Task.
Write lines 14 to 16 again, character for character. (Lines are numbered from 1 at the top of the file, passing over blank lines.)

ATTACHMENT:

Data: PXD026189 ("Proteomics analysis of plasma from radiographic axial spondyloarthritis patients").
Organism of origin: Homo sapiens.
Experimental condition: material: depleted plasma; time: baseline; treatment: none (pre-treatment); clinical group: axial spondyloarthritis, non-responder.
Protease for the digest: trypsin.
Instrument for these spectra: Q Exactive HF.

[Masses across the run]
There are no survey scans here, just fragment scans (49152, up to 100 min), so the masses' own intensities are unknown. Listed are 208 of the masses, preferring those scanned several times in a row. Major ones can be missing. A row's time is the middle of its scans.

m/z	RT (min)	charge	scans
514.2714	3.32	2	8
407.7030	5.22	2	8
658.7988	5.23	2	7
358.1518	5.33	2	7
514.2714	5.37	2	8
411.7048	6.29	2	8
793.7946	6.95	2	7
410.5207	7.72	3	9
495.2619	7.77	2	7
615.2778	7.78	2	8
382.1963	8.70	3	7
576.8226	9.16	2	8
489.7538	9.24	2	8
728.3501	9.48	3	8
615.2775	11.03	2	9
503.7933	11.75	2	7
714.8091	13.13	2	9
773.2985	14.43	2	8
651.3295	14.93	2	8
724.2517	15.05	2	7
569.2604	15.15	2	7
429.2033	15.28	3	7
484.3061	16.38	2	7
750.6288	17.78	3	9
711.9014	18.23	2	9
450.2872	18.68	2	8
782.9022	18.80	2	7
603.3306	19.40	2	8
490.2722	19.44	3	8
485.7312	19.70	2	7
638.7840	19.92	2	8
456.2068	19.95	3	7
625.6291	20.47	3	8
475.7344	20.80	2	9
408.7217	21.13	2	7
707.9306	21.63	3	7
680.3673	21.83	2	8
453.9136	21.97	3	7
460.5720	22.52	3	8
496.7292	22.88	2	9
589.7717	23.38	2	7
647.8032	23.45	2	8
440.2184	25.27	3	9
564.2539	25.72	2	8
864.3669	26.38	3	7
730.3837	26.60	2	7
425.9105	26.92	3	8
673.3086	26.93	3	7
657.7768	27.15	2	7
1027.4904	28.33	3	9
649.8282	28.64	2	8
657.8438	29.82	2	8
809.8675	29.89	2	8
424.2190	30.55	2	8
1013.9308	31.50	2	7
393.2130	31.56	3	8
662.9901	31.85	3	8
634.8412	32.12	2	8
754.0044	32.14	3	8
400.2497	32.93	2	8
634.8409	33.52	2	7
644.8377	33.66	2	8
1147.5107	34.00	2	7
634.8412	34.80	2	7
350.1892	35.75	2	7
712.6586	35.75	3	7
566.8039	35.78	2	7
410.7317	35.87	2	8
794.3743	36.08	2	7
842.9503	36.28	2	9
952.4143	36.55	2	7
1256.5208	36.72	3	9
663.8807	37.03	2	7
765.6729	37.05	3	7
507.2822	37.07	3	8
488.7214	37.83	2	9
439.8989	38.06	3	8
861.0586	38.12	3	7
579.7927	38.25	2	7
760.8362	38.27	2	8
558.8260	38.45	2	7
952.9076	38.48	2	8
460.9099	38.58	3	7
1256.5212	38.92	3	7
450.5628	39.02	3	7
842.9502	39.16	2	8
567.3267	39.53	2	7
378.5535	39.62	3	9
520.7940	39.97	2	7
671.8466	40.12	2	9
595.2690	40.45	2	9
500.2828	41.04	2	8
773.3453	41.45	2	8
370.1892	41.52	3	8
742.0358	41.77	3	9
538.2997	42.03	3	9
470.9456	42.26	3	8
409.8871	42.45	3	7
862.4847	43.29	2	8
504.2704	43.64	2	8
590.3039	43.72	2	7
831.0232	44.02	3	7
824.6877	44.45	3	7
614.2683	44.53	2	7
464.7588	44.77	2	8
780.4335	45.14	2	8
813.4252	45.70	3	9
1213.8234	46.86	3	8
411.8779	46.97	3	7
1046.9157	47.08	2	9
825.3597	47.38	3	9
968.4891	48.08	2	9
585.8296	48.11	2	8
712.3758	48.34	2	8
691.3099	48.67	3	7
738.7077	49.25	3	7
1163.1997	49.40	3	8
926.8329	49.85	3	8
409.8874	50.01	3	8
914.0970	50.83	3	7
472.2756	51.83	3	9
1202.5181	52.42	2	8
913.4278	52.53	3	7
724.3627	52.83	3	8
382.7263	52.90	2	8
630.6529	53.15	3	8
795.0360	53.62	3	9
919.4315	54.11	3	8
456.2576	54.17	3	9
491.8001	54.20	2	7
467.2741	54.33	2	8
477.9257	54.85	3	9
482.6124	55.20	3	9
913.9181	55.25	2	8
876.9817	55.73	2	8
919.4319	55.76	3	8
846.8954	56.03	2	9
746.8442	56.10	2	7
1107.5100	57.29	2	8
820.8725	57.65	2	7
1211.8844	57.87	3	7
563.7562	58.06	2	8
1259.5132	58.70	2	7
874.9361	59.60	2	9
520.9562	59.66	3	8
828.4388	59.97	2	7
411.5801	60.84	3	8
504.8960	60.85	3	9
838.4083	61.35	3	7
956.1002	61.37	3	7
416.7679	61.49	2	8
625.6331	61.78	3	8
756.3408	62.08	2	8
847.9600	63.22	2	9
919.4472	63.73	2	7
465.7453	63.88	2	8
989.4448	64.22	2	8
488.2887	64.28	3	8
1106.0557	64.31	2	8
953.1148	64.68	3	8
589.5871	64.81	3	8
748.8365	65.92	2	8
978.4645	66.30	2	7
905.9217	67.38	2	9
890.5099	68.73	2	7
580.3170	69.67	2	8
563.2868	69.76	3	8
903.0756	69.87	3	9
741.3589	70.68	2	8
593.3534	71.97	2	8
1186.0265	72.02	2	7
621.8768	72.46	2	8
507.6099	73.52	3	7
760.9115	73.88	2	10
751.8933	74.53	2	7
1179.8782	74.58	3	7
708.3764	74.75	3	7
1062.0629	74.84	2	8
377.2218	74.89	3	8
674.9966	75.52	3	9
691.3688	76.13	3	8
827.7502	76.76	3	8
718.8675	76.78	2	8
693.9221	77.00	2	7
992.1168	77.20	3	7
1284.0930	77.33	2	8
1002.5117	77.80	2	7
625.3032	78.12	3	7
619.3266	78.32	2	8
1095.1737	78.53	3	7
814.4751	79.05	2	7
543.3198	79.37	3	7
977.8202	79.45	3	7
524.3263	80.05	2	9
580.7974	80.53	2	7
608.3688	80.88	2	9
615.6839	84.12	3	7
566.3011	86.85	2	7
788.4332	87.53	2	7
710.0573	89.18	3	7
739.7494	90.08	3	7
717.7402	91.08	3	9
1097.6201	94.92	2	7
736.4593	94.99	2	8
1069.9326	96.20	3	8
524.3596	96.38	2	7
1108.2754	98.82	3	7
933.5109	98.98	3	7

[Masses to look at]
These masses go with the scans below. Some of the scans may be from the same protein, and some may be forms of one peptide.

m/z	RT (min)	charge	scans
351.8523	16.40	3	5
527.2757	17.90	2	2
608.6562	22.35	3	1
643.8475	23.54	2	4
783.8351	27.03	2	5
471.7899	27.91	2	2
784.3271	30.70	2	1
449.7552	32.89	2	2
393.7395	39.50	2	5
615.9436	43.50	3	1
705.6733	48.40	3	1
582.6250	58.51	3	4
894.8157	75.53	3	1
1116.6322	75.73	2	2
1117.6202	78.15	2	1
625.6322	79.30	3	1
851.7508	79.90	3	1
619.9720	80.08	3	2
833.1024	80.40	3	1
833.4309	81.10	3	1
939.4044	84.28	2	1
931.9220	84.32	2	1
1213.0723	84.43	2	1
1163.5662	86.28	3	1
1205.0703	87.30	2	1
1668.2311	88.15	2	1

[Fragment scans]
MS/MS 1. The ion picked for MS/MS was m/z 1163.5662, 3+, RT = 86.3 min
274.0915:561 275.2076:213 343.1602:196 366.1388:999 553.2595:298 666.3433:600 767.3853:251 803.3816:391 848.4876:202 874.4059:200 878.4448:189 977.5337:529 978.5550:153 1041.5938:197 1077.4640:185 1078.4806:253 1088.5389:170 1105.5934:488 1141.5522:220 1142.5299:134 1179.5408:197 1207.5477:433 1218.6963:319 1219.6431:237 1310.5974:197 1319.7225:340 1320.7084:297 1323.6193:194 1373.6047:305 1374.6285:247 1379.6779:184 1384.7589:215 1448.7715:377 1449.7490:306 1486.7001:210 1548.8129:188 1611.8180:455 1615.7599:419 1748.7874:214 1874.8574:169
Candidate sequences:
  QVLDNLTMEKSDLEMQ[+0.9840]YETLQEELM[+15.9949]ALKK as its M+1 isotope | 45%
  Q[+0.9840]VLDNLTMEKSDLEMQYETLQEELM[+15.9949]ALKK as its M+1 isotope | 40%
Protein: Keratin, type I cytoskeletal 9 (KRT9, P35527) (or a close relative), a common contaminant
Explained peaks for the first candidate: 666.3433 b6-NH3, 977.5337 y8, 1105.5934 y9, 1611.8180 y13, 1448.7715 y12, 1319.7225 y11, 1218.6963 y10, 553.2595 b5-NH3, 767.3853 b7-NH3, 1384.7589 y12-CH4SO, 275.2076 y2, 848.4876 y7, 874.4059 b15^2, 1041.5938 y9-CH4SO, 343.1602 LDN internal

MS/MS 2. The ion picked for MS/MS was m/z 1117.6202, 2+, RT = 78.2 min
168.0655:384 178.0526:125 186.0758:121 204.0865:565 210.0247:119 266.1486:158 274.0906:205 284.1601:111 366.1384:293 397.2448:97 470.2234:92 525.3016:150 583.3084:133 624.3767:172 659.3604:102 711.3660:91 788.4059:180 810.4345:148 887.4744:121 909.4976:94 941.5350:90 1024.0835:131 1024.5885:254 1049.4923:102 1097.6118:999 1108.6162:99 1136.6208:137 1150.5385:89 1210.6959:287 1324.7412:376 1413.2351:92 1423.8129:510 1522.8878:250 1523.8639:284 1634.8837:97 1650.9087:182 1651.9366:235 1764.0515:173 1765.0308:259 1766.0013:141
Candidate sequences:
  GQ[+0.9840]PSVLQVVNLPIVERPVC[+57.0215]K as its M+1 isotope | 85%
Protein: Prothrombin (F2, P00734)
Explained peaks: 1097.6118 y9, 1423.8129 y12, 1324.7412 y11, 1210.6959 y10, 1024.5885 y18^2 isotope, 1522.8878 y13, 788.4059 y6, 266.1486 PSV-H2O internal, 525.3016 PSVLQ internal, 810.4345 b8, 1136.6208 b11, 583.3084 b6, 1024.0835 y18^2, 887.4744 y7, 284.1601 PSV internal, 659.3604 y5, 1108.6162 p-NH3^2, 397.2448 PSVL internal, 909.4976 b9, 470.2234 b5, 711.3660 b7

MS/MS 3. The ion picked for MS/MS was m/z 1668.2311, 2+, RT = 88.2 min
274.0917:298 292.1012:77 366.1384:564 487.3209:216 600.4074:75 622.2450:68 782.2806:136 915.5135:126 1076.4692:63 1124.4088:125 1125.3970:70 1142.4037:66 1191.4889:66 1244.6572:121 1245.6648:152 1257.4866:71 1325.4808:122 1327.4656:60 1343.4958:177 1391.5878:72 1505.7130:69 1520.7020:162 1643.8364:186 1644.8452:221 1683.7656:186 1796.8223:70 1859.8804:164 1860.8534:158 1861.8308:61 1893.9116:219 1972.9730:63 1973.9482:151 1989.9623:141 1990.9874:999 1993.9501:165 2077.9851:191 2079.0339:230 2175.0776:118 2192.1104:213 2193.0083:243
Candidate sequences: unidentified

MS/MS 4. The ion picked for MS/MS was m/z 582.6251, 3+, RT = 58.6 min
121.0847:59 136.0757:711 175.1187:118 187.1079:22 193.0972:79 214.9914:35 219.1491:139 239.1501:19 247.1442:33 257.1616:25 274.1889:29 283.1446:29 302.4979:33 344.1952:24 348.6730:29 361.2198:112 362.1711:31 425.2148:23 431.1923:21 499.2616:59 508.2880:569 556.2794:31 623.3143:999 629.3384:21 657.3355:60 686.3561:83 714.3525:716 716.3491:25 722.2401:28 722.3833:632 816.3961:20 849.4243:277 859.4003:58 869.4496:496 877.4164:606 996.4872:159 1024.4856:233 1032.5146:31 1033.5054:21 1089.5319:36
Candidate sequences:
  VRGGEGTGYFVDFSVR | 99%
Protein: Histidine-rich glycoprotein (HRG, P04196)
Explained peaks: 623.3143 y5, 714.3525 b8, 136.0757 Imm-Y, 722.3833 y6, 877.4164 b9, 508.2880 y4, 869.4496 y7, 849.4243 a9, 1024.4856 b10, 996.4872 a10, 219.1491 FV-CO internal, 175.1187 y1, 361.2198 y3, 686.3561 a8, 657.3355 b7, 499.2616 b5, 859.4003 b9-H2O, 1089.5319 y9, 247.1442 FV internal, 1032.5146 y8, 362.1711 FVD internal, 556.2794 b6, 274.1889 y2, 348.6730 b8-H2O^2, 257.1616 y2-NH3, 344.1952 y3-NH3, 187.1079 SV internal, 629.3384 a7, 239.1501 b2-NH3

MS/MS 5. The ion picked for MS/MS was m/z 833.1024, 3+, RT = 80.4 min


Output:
411.7048	6.29	2	8
793.7946	6.95	2	7
410.5207	7.72	3	9